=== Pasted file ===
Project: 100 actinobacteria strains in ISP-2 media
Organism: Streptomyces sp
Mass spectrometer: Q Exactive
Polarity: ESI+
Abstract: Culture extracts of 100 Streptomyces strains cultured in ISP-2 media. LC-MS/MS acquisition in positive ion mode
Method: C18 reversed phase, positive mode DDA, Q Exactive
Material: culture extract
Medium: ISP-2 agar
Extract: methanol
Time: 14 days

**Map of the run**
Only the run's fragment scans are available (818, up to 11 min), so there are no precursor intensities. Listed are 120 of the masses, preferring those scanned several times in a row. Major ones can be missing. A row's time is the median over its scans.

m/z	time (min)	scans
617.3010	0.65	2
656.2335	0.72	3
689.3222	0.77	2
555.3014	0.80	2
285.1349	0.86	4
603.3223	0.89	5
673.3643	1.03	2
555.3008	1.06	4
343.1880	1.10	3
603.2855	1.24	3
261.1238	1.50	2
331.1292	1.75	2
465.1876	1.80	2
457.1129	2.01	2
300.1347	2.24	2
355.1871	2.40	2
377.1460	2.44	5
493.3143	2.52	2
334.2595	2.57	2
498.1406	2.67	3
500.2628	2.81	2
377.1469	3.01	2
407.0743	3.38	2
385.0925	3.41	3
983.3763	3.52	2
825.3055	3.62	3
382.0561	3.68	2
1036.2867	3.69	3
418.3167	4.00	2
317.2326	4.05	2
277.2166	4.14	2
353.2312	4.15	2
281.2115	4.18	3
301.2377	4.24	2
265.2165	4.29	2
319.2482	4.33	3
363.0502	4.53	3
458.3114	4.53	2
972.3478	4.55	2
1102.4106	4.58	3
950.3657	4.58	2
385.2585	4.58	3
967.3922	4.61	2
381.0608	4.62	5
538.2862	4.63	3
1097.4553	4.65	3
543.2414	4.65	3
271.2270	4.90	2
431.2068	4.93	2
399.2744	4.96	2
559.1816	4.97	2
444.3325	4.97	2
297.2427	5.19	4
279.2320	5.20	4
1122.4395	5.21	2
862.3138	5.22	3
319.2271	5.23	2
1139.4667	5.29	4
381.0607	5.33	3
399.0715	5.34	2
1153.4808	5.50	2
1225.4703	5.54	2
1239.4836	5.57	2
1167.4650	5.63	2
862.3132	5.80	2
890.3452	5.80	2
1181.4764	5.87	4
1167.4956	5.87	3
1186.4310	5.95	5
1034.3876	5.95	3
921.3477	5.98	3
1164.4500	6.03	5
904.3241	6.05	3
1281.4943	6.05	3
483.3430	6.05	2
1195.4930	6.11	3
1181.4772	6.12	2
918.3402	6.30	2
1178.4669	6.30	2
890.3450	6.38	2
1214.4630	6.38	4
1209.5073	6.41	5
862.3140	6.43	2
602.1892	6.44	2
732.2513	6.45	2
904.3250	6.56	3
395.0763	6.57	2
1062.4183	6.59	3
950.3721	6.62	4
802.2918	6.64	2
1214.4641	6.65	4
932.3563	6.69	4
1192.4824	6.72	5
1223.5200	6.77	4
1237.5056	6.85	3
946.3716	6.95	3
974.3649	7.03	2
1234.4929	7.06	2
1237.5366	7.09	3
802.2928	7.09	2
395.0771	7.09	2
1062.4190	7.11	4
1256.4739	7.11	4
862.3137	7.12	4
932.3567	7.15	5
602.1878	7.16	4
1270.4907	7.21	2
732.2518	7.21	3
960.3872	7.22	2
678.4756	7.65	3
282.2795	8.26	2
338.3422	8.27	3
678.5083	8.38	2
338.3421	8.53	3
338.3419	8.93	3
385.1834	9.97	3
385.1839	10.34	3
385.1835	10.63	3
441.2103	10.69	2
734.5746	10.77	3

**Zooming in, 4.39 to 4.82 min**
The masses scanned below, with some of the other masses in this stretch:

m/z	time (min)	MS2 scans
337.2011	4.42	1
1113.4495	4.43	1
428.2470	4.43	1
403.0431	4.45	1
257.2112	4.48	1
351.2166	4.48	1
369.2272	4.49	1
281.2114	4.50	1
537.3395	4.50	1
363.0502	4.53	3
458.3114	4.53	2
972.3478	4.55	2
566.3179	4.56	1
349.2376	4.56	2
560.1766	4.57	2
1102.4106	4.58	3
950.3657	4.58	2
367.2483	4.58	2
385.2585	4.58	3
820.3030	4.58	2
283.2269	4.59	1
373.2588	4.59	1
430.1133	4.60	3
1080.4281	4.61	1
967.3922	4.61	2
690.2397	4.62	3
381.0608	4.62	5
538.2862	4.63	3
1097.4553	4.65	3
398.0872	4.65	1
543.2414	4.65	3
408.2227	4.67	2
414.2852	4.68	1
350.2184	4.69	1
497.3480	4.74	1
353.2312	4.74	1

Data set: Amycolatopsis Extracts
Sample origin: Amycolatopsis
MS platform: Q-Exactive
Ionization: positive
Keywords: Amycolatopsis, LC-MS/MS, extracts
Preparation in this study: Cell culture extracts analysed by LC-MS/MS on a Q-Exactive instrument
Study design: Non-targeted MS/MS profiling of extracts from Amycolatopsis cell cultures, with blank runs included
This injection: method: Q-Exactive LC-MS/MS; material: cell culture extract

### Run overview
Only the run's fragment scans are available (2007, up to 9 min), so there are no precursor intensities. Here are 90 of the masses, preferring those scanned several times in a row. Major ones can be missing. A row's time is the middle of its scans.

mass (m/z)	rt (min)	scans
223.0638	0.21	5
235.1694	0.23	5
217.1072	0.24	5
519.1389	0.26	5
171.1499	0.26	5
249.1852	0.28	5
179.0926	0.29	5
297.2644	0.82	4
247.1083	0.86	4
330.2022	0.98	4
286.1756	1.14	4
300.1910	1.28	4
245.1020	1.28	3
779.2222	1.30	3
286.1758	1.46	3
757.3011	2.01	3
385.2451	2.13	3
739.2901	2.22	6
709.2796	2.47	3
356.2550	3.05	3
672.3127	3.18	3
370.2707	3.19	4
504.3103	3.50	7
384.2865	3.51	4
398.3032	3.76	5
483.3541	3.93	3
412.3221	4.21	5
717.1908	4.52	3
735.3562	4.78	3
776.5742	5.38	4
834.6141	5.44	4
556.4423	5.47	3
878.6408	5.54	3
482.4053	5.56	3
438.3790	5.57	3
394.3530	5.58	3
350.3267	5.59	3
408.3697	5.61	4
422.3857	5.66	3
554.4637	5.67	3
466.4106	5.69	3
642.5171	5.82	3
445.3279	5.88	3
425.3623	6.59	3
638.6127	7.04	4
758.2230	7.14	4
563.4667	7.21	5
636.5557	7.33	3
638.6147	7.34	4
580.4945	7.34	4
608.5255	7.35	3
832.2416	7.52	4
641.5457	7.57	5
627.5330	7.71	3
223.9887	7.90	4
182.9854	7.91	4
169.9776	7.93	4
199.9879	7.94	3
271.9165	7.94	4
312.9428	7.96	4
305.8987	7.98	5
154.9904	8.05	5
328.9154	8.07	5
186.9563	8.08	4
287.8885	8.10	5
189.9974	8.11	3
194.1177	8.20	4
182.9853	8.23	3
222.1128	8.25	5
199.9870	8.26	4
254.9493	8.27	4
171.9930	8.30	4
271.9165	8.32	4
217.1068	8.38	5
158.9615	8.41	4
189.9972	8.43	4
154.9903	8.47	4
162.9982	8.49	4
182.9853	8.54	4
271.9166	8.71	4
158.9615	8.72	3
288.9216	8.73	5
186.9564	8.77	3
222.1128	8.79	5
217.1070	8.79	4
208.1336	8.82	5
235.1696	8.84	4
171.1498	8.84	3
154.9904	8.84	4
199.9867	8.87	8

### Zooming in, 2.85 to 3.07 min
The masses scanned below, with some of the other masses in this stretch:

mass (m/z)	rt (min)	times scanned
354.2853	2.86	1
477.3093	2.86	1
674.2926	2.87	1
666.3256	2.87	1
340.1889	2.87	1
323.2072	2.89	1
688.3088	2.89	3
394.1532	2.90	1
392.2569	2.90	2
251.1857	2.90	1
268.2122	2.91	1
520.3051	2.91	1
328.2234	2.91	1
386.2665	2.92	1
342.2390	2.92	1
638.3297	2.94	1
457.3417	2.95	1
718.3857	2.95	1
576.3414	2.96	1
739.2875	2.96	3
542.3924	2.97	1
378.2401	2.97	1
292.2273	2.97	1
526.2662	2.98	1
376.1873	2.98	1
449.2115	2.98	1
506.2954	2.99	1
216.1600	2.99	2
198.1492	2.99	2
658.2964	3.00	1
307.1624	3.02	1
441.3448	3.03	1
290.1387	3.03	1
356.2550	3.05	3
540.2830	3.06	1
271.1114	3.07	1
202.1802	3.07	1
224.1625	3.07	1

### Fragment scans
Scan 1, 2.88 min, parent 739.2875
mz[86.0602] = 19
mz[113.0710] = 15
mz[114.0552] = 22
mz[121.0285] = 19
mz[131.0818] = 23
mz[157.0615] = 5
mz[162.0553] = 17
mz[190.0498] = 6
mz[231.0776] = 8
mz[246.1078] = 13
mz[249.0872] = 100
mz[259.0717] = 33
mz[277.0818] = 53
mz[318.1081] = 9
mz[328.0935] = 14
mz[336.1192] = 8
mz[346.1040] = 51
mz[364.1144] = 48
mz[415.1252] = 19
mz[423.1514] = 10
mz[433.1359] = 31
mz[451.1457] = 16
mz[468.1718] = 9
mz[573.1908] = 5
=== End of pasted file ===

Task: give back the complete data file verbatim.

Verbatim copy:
Project: 100 actinobacteria strains in ISP-2 media
Organism: Streptomyces sp
Mass spectrometer: Q Exactive
Polarity: ESI+
Abstract: Culture extracts of 100 Streptomyces strains cultured in ISP-2 media. LC-MS/MS acquisition in positive ion mode
Method: C18 reversed phase, positive mode DDA, Q Exactive
Material: culture extract
Medium: ISP-2 agar
Extract: methanol
Time: 14 days

**Map of the run**
Only the run's fragment scans are available (818, up to 11 min), so there are no precursor intensities. Listed are 120 of the masses, preferring those scanned several times in a row. Major ones can be missing. A row's time is the median over its scans.

m/z	time (min)	scans
617.3010	0.65	2
656.2335	0.72	3
689.3222	0.77	2
555.3014	0.80	2
285.1349	0.86	4
603.3223	0.89	5
673.3643	1.03	2
555.3008	1.06	4
343.1880	1.10	3
603.2855	1.24	3
261.1238	1.50	2
331.1292	1.75	2
465.1876	1.80	2
457.1129	2.01	2
300.1347	2.24	2
355.1871	2.40	2
377.1460	2.44	5
493.3143	2.52	2
334.2595	2.57	2
498.1406	2.67	3
500.2628	2.81	2
377.1469	3.01	2
407.0743	3.38	2
385.0925	3.41	3
983.3763	3.52	2
825.3055	3.62	3
382.0561	3.68	2
1036.2867	3.69	3
418.3167	4.00	2
317.2326	4.05	2
277.2166	4.14	2
353.2312	4.15	2
281.2115	4.18	3
301.2377	4.24	2
265.2165	4.29	2
319.2482	4.33	3
363.0502	4.53	3
458.3114	4.53	2
972.3478	4.55	2
1102.4106	4.58	3
950.3657	4.58	2
385.2585	4.58	3
967.3922	4.61	2
381.0608	4.62	5
538.2862	4.63	3
1097.4553	4.65	3
543.2414	4.65	3
271.2270	4.90	2
431.2068	4.93	2
399.2744	4.96	2
559.1816	4.97	2
444.3325	4.97	2
297.2427	5.19	4
279.2320	5.20	4
1122.4395	5.21	2
862.3138	5.22	3
319.2271	5.23	2
1139.4667	5.29	4
381.0607	5.33	3
399.0715	5.34	2
1153.4808	5.50	2
1225.4703	5.54	2
1239.4836	5.57	2
1167.4650	5.63	2
862.3132	5.80	2
890.3452	5.80	2
1181.4764	5.87	4
1167.4956	5.87	3
1186.4310	5.95	5
1034.3876	5.95	3
921.3477	5.98	3
1164.4500	6.03	5
904.3241	6.05	3
1281.4943	6.05	3
483.3430	6.05	2
1195.4930	6.11	3
1181.4772	6.12	2
918.3402	6.30	2
1178.4669	6.30	2
890.3450	6.38	2
1214.4630	6.38	4
1209.5073	6.41	5
862.3140	6.43	2
602.1892	6.44	2
732.2513	6.45	2
904.3250	6.56	3
395.0763	6.57	2
1062.4183	6.59	3
950.3721	6.62	4
802.2918	6.64	2
1214.4641	6.65	4
932.3563	6.69	4
1192.4824	6.72	5
1223.5200	6.77	4
1237.5056	6.85	3
946.3716	6.95	3
974.3649	7.03	2
1234.4929	7.06	2
1237.5366	7.09	3
802.2928	7.09	2
395.0771	7.09	2
1062.4190	7.11	4
1256.4739	7.11	4
862.3137	7.12	4
932.3567	7.15	5
602.1878	7.16	4
1270.4907	7.21	2
732.2518	7.21	3
960.3872	7.22	2
678.4756	7.65	3
282.2795	8.26	2
338.3422	8.27	3
678.5083	8.38	2
338.3421	8.53	3
338.3419	8.93	3
385.1834	9.97	3
385.1839	10.34	3
385.1835	10.63	3
441.2103	10.69	2
734.5746	10.77	3

**Zooming in, 4.39 to 4.82 min**
The masses scanned below, with some of the other masses in this stretch:

m/z	time (min)	MS2 scans
337.2011	4.42	1
1113.4495	4.43	1
428.2470	4.43	1
403.0431	4.45	1
257.2112	4.48	1
351.2166	4.48	1
369.2272	4.49	1
281.2114	4.50	1
537.3395	4.50	1
363.0502	4.53	3
458.3114	4.53	2
972.3478	4.55	2
566.3179	4.56	1
349.2376	4.56	2
560.1766	4.57	2
1102.4106	4.58	3
950.3657	4.58	2
367.2483	4.58	2
385.2585	4.58	3
820.3030	4.58	2
283.2269	4.59	1
373.2588	4.59	1
430.1133	4.60	3
1080.4281	4.61	1
967.3922	4.61	2
690.2397	4.62	3
381.0608	4.62	5
538.2862	4.63	3
1097.4553	4.65	3
398.0872	4.65	1
543.2414	4.65	3
408.2227	4.67	2
414.2852	4.68	1
350.2184	4.69	1
497.3480	4.74	1
353.2312	4.74	1

Data set: Amycolatopsis Extracts
Sample origin: Amycolatopsis
MS platform: Q-Exactive
Ionization: positive
Keywords: Amycolatopsis, LC-MS/MS, extracts
Preparation in this study: Cell culture extracts analysed by LC-MS/MS on a Q-Exactive instrument
Study design: Non-targeted MS/MS profiling of extracts from Amycolatopsis cell cultures, with blank runs included
This injection: method: Q-Exactive LC-MS/MS; material: cell culture extract

### Run overview
Only the run's fragment scans are available (2007, up to 9 min), so there are no precursor intensities. Here are 90 of the masses, preferring those scanned several times in a row. Major ones can be missing. A row's time is the middle of its scans.

mass (m/z)	rt (min)	scans
223.0638	0.21	5
235.1694	0.23	5
217.1072	0.24	5
519.1389	0.26	5
171.1499	0.26	5
249.1852	0.28	5
179.0926	0.29	5
297.2644	0.82	4
247.1083	0.86	4
330.2022	0.98	4
286.1756	1.14	4
300.1910	1.28	4
245.1020	1.28	3
779.2222	1.30	3
286.1758	1.46	3
757.3011	2.01	3
385.2451	2.13	3
739.2901	2.22	6
709.2796	2.47	3
356.2550	3.05	3
672.3127	3.18	3
370.2707	3.19	4
504.3103	3.50	7
384.2865	3.51	4
398.3032	3.76	5
483.3541	3.93	3
412.3221	4.21	5
717.1908	4.52	3
735.3562	4.78	3
776.5742	5.38	4
834.6141	5.44	4
556.4423	5.47	3
878.6408	5.54	3
482.4053	5.56	3
438.3790	5.57	3
394.3530	5.58	3
350.3267	5.59	3
408.3697	5.61	4
422.3857	5.66	3
554.4637	5.67	3
466.4106	5.69	3
642.5171	5.82	3
445.3279	5.88	3
425.3623	6.59	3
638.6127	7.04	4
758.2230	7.14	4
563.4667	7.21	5
636.5557	7.33	3
638.6147	7.34	4
580.4945	7.34	4
608.5255	7.35	3
832.2416	7.52	4
641.5457	7.57	5
627.5330	7.71	3
223.9887	7.90	4
182.9854	7.91	4
169.9776	7.93	4
199.9879	7.94	3
271.9165	7.94	4
312.9428	7.96	4
305.8987	7.98	5
154.9904	8.05	5
328.9154	8.07	5
186.9563	8.08	4
287.8885	8.10	5
189.9974	8.11	3
194.1177	8.20	4
182.9853	8.23	3
222.1128	8.25	5
199.9870	8.26	4
254.9493	8.27	4
171.9930	8.30	4
271.9165	8.32	4
217.1068	8.38	5
158.9615	8.41	4
189.9972	8.43	4
154.9903	8.47	4
162.9982	8.49	4
182.9853	8.54	4
271.9166	8.71	4
158.9615	8.72	3
288.9216	8.73	5
186.9564	8.77	3
222.1128	8.79	5
217.1070	8.79	4
208.1336	8.82	5
235.1696	8.84	4
171.1498	8.84	3
154.9904	8.84	4
199.9867	8.87	8

### Zooming in, 2.85 to 3.07 min
The masses scanned below, with some of the other masses in this stretch:

mass (m/z)	rt (min)	times scanned
354.2853	2.86	1
477.3093	2.86	1
674.2926	2.87	1
666.3256	2.87	1
340.1889	2.87	1
323.2072	2.89	1
688.3088	2.89	3
394.1532	2.90	1
392.2569	2.90	2
251.1857	2.90	1
268.2122	2.91	1
520.3051	2.91	1
328.2234	2.91	1
386.2665	2.92	1
342.2390	2.92	1
638.3297	2.94	1
457.3417	2.95	1
718.3857	2.95	1
576.3414	2.96	1
739.2875	2.96	3
542.3924	2.97	1
378.2401	2.97	1
292.2273	2.97	1
526.2662	2.98	1
376.1873	2.98	1
449.2115	2.98	1
506.2954	2.99	1
216.1600	2.99	2
198.1492	2.99	2
658.2964	3.00	1
307.1624	3.02	1
441.3448	3.03	1
290.1387	3.03	1
356.2550	3.05	3
540.2830	3.06	1
271.1114	3.07	1
202.1802	3.07	1
224.1625	3.07	1

### Fragment scans
Scan 1, 2.88 min, parent 739.2875
mz[86.0602] = 19
mz[113.0710] = 15
mz[114.0552] = 22
mz[121.0285] = 19
mz[131.0818] = 23
mz[157.0615] = 5
mz[162.0553] = 17
mz[190.0498] = 6
mz[231.0776] = 8
mz[246.1078] = 13
mz[249.0872] = 100
mz[259.0717] = 33
mz[277.0818] = 53
mz[318.1081] = 9
mz[328.0935] = 14
mz[336.1192] = 8
mz[346.1040] = 51
mz[364.1144] = 48
mz[415.1252] = 19
mz[423.1514] = 10
mz[433.1359] = 31
mz[451.1457] = 16
mz[468.1718] = 9
mz[573.1908] = 5